The Fed continued to send mixed signals regarding regulation and bond market liquidity
The Federal Reserve released a study that says post-crisis regulations might have had a negative impact on bond market liquidity … but only a teeny, tiny bit:
“A series of changes, including regulatory reforms, since the global financial crisis have likely altered financial institutions’ incentives to provide liquidity. … However, the available evidence does not point to any substantial impairment in liquidity in major financial markets.”
Full disclosure: Whenever I hear people whine about liquidity, I generally have the same reaction as Michael Lewis. That’s because I have been hearing people cry about how regulations are killing bond market liquidity since those rules were first conceived. But the question those same people are always utterly hesitant to answer is this: Is less bond market liquidity a bad thing for Main Street?
Small business lending has recovered since the crisis. Unemployment is less than half of what it was at the height of the crisis. Housing prices in many markets have surpassed their pre-crisis levels (uh-oh!).
Even on Wall Street, less liquidity didn’t stop banks from reporting record profits in 2016.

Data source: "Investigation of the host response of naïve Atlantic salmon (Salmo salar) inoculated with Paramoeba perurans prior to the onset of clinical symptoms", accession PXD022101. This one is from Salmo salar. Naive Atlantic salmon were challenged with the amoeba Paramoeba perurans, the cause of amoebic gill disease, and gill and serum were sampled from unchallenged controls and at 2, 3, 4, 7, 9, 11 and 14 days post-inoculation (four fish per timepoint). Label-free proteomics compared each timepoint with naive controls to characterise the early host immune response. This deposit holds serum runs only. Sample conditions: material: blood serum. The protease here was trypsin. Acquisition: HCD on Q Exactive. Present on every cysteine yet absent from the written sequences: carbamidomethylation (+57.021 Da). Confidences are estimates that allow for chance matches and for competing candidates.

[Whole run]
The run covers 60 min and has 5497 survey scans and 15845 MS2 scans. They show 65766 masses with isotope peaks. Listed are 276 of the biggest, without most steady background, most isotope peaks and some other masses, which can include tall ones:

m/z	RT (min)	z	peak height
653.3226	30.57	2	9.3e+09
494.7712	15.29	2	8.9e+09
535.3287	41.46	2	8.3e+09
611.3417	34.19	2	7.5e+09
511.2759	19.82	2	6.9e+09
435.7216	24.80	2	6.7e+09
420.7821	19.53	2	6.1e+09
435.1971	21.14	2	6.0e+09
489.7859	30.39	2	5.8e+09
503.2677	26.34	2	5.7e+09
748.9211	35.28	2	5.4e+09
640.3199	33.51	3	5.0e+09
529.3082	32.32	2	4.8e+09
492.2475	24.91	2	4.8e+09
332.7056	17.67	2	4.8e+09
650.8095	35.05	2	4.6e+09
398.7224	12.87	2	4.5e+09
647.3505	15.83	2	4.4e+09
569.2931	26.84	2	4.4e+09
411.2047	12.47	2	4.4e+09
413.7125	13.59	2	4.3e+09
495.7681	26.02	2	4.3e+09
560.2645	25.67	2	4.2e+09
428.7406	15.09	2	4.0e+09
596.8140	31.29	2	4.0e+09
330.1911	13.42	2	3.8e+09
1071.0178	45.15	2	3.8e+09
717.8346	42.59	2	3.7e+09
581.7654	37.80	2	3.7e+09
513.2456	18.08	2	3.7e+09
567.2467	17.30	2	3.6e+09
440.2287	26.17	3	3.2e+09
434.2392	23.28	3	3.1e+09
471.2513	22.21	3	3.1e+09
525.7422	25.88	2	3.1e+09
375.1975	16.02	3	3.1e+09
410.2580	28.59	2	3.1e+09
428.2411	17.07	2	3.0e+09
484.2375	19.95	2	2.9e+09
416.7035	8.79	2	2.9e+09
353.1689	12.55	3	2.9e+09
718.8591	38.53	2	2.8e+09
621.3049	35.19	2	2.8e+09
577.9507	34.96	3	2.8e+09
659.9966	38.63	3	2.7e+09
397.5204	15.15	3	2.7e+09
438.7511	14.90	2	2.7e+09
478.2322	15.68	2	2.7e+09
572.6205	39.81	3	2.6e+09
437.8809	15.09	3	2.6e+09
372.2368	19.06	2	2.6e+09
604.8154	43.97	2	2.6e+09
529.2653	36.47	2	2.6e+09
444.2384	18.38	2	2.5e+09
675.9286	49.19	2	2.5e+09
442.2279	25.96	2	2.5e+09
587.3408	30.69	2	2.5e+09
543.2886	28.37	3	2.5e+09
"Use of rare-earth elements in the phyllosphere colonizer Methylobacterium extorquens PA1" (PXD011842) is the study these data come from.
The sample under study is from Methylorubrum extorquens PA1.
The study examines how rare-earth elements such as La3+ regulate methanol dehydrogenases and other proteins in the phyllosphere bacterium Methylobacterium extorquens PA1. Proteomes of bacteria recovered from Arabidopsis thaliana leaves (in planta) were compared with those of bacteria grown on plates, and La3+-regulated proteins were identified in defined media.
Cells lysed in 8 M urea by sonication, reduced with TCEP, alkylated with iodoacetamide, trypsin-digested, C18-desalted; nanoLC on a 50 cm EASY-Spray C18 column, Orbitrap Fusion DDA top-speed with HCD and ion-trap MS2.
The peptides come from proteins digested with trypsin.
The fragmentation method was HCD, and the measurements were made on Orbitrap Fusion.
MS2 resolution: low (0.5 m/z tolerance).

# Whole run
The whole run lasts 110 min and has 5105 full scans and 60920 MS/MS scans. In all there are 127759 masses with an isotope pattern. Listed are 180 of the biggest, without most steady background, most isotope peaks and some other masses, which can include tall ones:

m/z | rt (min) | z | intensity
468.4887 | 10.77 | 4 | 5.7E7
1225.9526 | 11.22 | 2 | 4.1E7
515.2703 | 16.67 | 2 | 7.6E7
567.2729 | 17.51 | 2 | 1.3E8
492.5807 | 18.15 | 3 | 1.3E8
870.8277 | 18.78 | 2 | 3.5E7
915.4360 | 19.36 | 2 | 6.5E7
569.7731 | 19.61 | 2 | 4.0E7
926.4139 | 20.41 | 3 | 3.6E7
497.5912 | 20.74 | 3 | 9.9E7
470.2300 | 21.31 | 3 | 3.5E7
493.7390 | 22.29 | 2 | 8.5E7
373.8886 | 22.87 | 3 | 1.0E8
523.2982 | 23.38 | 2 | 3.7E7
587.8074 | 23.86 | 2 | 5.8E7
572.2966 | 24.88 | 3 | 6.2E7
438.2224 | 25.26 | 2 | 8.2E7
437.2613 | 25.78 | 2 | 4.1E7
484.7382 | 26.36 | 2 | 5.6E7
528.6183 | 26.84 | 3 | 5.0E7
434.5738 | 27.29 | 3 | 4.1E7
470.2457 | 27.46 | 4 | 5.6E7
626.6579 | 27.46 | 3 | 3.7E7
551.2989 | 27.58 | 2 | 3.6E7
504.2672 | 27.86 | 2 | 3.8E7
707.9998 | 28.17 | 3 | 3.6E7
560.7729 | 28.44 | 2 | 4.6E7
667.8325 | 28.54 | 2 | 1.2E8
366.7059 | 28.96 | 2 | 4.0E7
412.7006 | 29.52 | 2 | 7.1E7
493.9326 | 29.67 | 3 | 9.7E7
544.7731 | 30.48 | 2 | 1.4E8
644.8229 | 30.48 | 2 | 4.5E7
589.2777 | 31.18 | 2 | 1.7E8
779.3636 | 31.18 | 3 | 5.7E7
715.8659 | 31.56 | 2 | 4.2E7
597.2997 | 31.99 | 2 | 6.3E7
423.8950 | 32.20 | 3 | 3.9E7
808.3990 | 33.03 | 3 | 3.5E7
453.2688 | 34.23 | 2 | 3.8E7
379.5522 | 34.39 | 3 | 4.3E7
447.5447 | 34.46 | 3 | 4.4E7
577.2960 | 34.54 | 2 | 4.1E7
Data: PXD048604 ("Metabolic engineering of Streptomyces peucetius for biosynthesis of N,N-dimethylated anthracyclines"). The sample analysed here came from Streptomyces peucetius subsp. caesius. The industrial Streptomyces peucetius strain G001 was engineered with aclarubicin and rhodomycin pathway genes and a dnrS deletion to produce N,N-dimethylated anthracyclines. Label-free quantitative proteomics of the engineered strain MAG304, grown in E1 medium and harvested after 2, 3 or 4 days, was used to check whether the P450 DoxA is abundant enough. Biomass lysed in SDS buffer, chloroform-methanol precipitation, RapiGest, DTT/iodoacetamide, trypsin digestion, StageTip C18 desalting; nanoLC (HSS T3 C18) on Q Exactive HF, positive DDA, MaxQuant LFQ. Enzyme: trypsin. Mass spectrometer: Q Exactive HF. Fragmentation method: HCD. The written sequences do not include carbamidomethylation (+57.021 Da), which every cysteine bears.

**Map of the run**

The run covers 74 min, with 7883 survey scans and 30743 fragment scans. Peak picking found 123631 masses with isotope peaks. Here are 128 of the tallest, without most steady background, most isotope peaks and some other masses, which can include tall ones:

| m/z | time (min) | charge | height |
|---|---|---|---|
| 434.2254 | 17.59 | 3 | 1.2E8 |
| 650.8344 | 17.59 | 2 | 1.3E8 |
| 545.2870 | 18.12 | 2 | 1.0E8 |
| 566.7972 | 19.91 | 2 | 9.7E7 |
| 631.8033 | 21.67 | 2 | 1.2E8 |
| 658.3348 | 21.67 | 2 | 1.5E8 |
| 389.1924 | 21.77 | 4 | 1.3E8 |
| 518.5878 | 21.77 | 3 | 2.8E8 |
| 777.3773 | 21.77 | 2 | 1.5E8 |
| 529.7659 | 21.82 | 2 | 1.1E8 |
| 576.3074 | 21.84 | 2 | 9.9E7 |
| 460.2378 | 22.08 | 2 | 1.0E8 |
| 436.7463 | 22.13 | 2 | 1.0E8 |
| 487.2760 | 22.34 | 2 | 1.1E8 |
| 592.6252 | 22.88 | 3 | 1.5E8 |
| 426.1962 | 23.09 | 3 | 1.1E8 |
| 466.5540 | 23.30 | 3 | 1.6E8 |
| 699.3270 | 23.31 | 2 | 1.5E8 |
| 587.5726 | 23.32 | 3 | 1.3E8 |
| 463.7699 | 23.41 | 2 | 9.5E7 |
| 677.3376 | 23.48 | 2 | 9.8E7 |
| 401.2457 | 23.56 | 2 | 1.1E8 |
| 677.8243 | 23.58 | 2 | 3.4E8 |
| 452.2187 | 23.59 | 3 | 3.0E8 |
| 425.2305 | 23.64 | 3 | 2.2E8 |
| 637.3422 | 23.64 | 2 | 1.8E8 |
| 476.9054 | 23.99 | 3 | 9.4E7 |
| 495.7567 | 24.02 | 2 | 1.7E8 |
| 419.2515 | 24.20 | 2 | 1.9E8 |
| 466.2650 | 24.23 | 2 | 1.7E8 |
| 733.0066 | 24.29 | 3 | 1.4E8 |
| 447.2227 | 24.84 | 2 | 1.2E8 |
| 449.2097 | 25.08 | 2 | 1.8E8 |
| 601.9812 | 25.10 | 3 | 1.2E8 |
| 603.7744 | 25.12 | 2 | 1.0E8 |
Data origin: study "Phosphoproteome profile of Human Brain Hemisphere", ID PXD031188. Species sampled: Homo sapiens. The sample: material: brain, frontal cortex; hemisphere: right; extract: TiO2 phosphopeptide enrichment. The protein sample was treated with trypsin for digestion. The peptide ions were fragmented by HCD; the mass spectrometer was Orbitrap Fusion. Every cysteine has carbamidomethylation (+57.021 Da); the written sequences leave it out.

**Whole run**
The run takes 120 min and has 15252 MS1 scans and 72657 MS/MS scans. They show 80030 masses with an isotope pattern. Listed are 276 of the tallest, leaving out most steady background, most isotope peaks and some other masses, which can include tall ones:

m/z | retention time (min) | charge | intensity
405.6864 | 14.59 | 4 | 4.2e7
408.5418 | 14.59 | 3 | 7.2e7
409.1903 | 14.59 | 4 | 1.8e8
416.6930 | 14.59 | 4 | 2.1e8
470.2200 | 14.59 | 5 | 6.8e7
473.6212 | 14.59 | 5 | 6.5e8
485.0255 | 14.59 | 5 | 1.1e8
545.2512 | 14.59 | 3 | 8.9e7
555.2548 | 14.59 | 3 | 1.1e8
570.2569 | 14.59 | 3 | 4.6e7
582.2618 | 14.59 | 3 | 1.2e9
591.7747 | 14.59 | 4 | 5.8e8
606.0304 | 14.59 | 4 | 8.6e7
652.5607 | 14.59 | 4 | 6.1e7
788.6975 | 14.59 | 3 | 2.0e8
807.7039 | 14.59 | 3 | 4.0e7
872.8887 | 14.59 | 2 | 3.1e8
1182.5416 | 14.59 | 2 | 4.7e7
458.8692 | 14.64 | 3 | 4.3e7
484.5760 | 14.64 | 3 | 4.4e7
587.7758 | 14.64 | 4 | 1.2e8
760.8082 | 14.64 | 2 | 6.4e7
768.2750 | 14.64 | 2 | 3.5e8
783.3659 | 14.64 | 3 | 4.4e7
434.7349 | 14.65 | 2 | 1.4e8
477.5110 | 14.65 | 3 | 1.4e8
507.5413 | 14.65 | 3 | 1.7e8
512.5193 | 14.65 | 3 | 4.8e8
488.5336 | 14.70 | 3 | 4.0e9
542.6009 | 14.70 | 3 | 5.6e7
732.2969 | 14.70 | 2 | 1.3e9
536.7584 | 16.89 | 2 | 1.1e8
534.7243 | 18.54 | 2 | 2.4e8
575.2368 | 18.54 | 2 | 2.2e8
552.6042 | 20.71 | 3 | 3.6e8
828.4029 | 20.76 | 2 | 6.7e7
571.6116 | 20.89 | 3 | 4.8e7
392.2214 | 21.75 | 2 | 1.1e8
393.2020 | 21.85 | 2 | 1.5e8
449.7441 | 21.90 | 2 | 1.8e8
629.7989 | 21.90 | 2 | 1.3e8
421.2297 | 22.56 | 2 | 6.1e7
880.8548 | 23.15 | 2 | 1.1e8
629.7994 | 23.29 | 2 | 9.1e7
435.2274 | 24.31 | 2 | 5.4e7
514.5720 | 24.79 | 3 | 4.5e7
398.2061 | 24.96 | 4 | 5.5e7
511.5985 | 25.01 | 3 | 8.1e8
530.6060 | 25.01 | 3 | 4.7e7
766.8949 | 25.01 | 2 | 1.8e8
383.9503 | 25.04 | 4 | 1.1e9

So yeah, maybe responsible rules (aka: taxpayers protections) have had a tiny impact on bond market liquidity. But maybe that impact equates to a fly on the windscreen that is the overall US economy.
The OCC stated the obvious
The US Office of the Comptroller of the Currency issued this oh-so-insightful analysis of risks facing US banks:
“The U.S. Office of the Comptroller of the Currency found that risks to banks lurk in competition from nonfinancial lenders, their reliance on third-party service providers for cyber security and regulatory compliance, and in the rapid evolution of money laundering and terrorism financing methods.”
Wow. I guess I am just left wondering how long it took the OCC to compile a report that so hilariously states the obvious.
Trump got an Econ 101 lesson from Jean-Claude Juncker
Any time a global leader feels the need to lecture the President of the United States on some of the basic principles of economics, it is not good thing.
Making the best of a nuclear disaster
This is a great idea that would probably work in Japan too. The funny thing is that 1,000 square miles is probably enough land for renewables to generate enough power to literally replace the power that was generated by the preceding nuclear plants. Just don’t ask me to go install it!